Wednesday, July 02, 2008

Human Rights and Journalism

Last week on Thursday I returned to the University of Malawi, at its constituent college the Polytechnic where I met my former students in the Journalism Department. All I was trying to do was to motivate them to incorporate human rights in their studies and in their work when they graduate. It was a great and humbling experience to be invited by one of my ex-students Wonderful Hunga for the talk, and to have a classroom full of listening students from freshmen to final years.
DSC00092
It wasn't that easy to give a quick background of human rights and then outline its connection to journalism but in the end it went on okay. My hope is that some students will take up the challenge and go for post-graduate studies in journalism or human rights.
DSC00095
One first year fellow caught my eye with intelligent comments and it would be satisfying if he makes it big along with his seniors gathered in the room in the academic world.

2 Comments:

At 26 July 2008 at 18:51:00 CEST, Blogger evanson sambala said...

i find this article very interesting. i have just finished working on a research paper which i titled ensuring access to medicines using the framework of primary health care.In the article, i linked human rights and health and attempted to argue rhat using UN international declaration on human rights of 1948 and its subsequent declarations can increase access to medicines. see abstract

Abstract(in press)
This paper examines the rationale for improving access to medicines by policy orientation within the role of primary health care (PHC). The principles of PHC, often ignored have ultimate relevance in promoting universal basic health services and social benefits. For many years, the PHC system has lead to great expansion of hospitals, pharmaceuticals, advanced technology and specialised health services. The premise (PHC) progressively contributes widely in determining collective health. The 30 year old doctrine despite grappling philosophical issues, remain nonetheless, a centrepiece that can assure access to medicines in the 21st century. Furthermore, just like decades ago, the ideological values and fundamental goals of PHC place greater emphasis to health than health services in obtaining health and social gains. In brief, PHC has the most sophisticated organised infrastructure, theories and political principles which can deal adequately with issues of inequity, inequality and social injustice emerging from advert of trade and globalisation. The prominent issues of negative economic externalities and neo-economic policies restricting access arise due to complex social and political influences. Thus, addressing these issues may require integration of the mainstream principles within PHC such as human rights and normative values underpinning the framework. This paper highlights these historic principles and attempts to give an overview of how access to medicines can be improved. In relation to this, a brief discussion on the political relevance of PHC in context of TRIPS agreement is illustrated together with its constructs of partnerships, research and development, drug policies and advocacy. These (PHC) domains can provide comprehensive contributions in providing access to medicines within the emergent global challenges. Finally, embracing other existing opportunities recommended in 2001 DOHA covenant, can strengthen the local industry capacity and national policies in providing equitable access to health. The DOHA declaration permits the use of compulsory licensing, exceptions to patents rights, exclusions of patentability and parallel importation. In conclusion, primary health care (PHC) role can improve access to medicines if its operational systems were strengthened and politically supported.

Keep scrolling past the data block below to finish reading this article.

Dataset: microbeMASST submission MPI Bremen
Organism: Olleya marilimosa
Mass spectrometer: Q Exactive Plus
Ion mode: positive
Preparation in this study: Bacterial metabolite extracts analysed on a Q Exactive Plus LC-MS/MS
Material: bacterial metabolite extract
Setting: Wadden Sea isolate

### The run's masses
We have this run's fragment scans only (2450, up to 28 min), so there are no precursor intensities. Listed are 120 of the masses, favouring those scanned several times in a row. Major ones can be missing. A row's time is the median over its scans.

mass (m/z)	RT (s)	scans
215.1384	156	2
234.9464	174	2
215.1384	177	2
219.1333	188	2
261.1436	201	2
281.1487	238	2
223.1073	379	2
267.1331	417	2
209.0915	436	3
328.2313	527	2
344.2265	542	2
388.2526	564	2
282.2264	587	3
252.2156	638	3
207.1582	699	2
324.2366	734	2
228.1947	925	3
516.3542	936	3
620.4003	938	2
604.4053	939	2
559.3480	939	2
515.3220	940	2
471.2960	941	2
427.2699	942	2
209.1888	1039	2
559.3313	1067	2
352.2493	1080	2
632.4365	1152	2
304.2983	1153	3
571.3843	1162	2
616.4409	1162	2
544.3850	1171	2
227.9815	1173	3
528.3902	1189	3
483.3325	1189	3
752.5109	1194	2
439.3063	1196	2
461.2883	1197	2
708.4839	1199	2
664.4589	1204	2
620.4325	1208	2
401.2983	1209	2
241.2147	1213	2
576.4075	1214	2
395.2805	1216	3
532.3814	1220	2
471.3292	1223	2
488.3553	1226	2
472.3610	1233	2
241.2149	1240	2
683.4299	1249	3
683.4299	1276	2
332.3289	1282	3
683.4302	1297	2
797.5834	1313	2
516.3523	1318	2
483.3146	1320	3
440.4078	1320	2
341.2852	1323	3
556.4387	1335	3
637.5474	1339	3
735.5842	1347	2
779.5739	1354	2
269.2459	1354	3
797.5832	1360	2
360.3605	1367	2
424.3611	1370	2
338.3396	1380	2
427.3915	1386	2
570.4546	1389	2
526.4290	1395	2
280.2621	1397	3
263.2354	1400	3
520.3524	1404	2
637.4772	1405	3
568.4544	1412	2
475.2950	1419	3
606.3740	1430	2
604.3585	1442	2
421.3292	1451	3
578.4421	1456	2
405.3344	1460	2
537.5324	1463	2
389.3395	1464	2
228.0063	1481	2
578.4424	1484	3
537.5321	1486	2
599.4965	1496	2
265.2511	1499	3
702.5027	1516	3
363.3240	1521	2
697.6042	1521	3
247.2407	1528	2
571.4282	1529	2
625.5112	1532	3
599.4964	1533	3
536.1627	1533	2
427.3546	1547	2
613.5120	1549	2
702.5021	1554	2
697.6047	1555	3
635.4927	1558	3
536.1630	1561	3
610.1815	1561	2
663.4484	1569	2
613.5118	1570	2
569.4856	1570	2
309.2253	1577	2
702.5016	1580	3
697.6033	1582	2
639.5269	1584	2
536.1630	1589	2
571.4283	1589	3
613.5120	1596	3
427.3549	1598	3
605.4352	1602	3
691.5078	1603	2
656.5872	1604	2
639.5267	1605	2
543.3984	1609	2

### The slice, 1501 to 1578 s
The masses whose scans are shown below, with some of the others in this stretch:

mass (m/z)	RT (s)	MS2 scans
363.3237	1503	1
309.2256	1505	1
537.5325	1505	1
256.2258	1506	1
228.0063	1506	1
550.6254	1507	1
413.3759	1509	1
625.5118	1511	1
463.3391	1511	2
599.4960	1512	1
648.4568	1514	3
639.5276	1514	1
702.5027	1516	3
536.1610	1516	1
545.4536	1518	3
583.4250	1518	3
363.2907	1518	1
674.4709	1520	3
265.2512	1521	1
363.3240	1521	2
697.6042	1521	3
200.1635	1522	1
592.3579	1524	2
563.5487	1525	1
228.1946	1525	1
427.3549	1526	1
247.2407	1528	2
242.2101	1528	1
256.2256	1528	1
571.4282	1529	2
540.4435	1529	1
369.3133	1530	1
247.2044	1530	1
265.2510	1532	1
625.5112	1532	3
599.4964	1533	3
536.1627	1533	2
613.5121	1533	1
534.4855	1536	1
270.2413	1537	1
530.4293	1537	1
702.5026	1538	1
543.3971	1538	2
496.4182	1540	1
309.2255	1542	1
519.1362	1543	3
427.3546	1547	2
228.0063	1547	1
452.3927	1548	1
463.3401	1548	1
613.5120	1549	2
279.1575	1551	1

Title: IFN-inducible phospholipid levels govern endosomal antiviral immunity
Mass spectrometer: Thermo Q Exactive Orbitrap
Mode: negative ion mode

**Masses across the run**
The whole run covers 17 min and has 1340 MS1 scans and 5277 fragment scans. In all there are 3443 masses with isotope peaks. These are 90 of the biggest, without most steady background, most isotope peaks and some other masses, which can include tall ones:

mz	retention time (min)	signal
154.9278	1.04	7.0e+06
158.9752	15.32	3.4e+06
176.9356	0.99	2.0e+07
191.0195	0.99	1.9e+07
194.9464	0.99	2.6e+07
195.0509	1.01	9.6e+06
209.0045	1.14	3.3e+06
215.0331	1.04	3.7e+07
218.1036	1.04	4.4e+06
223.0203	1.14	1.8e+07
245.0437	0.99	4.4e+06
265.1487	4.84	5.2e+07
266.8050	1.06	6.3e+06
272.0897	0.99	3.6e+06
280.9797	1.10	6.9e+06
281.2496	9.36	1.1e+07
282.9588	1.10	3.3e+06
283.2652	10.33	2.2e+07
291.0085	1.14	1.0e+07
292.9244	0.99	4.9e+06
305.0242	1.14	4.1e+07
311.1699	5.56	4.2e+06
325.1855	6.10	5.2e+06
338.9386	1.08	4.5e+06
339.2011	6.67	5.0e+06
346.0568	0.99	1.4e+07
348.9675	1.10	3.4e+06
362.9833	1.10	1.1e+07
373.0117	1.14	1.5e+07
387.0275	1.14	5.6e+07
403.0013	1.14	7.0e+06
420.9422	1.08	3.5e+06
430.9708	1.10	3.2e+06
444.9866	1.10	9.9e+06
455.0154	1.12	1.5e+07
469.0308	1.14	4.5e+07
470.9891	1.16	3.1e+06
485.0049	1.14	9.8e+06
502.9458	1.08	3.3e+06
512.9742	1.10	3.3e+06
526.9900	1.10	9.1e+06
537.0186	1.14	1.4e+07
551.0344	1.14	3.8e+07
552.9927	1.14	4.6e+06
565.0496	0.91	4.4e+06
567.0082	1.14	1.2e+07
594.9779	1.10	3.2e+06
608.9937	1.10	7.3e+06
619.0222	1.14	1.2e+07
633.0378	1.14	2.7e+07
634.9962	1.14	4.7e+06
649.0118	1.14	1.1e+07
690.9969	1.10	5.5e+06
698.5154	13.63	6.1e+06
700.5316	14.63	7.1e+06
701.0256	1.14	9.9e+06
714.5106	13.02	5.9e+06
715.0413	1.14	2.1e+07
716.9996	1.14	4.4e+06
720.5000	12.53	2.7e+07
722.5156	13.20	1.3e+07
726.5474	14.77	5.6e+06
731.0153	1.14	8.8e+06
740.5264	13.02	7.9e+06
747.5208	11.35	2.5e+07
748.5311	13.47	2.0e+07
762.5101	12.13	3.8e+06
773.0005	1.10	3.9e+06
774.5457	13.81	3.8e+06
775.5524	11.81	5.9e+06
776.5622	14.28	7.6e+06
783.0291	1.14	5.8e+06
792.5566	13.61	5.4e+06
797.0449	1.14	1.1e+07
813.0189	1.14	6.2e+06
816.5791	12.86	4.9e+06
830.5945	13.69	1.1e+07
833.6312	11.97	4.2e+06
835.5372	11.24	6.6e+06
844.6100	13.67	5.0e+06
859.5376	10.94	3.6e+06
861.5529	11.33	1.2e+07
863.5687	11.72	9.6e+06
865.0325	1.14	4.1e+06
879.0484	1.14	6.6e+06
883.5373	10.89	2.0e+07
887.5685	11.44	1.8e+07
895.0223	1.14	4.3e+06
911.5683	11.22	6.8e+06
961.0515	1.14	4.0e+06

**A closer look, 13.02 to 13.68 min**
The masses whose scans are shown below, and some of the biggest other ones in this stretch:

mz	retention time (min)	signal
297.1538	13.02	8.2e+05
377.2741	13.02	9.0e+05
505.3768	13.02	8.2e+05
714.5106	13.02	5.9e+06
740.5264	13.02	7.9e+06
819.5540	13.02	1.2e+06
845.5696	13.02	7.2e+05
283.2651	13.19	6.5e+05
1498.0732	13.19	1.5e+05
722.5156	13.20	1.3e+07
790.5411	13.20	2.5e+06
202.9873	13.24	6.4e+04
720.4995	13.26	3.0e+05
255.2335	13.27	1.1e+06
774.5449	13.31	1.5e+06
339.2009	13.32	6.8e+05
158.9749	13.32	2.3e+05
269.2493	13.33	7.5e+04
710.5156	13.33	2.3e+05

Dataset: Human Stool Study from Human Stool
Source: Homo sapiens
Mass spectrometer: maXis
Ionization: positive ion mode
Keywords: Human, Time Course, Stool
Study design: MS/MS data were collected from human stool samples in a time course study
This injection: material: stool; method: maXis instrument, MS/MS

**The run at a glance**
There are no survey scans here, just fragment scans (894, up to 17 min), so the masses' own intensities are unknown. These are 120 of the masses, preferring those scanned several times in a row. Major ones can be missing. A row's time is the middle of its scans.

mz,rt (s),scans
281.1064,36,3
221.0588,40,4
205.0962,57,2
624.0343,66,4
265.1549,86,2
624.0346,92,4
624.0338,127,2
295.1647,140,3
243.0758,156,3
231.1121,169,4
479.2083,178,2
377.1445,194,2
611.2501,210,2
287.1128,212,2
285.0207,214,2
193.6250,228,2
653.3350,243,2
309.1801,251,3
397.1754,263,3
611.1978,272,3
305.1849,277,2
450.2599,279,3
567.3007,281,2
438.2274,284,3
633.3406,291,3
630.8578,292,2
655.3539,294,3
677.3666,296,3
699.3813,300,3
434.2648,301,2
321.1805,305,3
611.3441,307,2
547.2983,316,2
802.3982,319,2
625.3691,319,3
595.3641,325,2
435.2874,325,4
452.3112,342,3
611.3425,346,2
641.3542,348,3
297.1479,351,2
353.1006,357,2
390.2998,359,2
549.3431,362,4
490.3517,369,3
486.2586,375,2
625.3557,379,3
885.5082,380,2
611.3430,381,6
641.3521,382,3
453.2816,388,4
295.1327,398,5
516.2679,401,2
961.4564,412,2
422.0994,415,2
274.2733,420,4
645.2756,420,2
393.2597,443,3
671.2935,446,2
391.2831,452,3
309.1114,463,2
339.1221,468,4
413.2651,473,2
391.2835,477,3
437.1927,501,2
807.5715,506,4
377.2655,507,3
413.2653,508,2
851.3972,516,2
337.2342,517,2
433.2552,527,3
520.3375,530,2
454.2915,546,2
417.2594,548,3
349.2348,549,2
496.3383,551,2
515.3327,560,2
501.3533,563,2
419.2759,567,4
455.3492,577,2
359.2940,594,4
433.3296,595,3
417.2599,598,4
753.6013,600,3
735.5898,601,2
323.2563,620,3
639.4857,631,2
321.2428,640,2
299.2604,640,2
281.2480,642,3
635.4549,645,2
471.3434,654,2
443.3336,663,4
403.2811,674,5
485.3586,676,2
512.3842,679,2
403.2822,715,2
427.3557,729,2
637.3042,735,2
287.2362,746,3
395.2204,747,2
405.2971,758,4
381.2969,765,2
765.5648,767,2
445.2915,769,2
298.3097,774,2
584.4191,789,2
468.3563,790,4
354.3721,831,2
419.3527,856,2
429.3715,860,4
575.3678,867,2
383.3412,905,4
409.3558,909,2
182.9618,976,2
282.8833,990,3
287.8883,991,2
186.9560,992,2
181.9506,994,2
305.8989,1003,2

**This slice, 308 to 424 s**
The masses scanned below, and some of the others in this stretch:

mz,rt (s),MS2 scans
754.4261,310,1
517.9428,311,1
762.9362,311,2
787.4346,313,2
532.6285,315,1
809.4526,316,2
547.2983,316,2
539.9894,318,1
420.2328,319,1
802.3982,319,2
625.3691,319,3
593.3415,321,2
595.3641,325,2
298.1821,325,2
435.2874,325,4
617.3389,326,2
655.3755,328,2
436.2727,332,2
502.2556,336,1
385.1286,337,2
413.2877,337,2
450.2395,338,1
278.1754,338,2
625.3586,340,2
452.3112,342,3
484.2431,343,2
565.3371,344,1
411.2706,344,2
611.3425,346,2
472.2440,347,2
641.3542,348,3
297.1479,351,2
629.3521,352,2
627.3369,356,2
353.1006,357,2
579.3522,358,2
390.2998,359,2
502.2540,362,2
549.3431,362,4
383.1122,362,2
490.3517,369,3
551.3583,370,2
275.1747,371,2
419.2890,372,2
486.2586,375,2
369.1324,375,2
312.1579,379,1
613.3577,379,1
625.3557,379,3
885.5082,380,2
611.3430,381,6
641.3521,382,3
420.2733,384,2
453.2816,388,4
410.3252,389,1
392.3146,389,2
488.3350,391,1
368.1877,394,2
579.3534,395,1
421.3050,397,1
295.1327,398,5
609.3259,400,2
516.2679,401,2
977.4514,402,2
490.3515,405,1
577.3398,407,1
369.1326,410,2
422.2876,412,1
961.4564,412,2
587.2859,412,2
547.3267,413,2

At 4 September 2008 at 17:42:00 CEST, Blogger Joe Mlenga said...

Interesting! Which context was your thesis based on? Africa? Which country? We have PHC in Malawi! I get intrigued with the debate on issues between big pharmaceutical companies and countries seeking cheap generic medicines. Any chance of reading an online version of your work?

 

Post a Comment

<< Home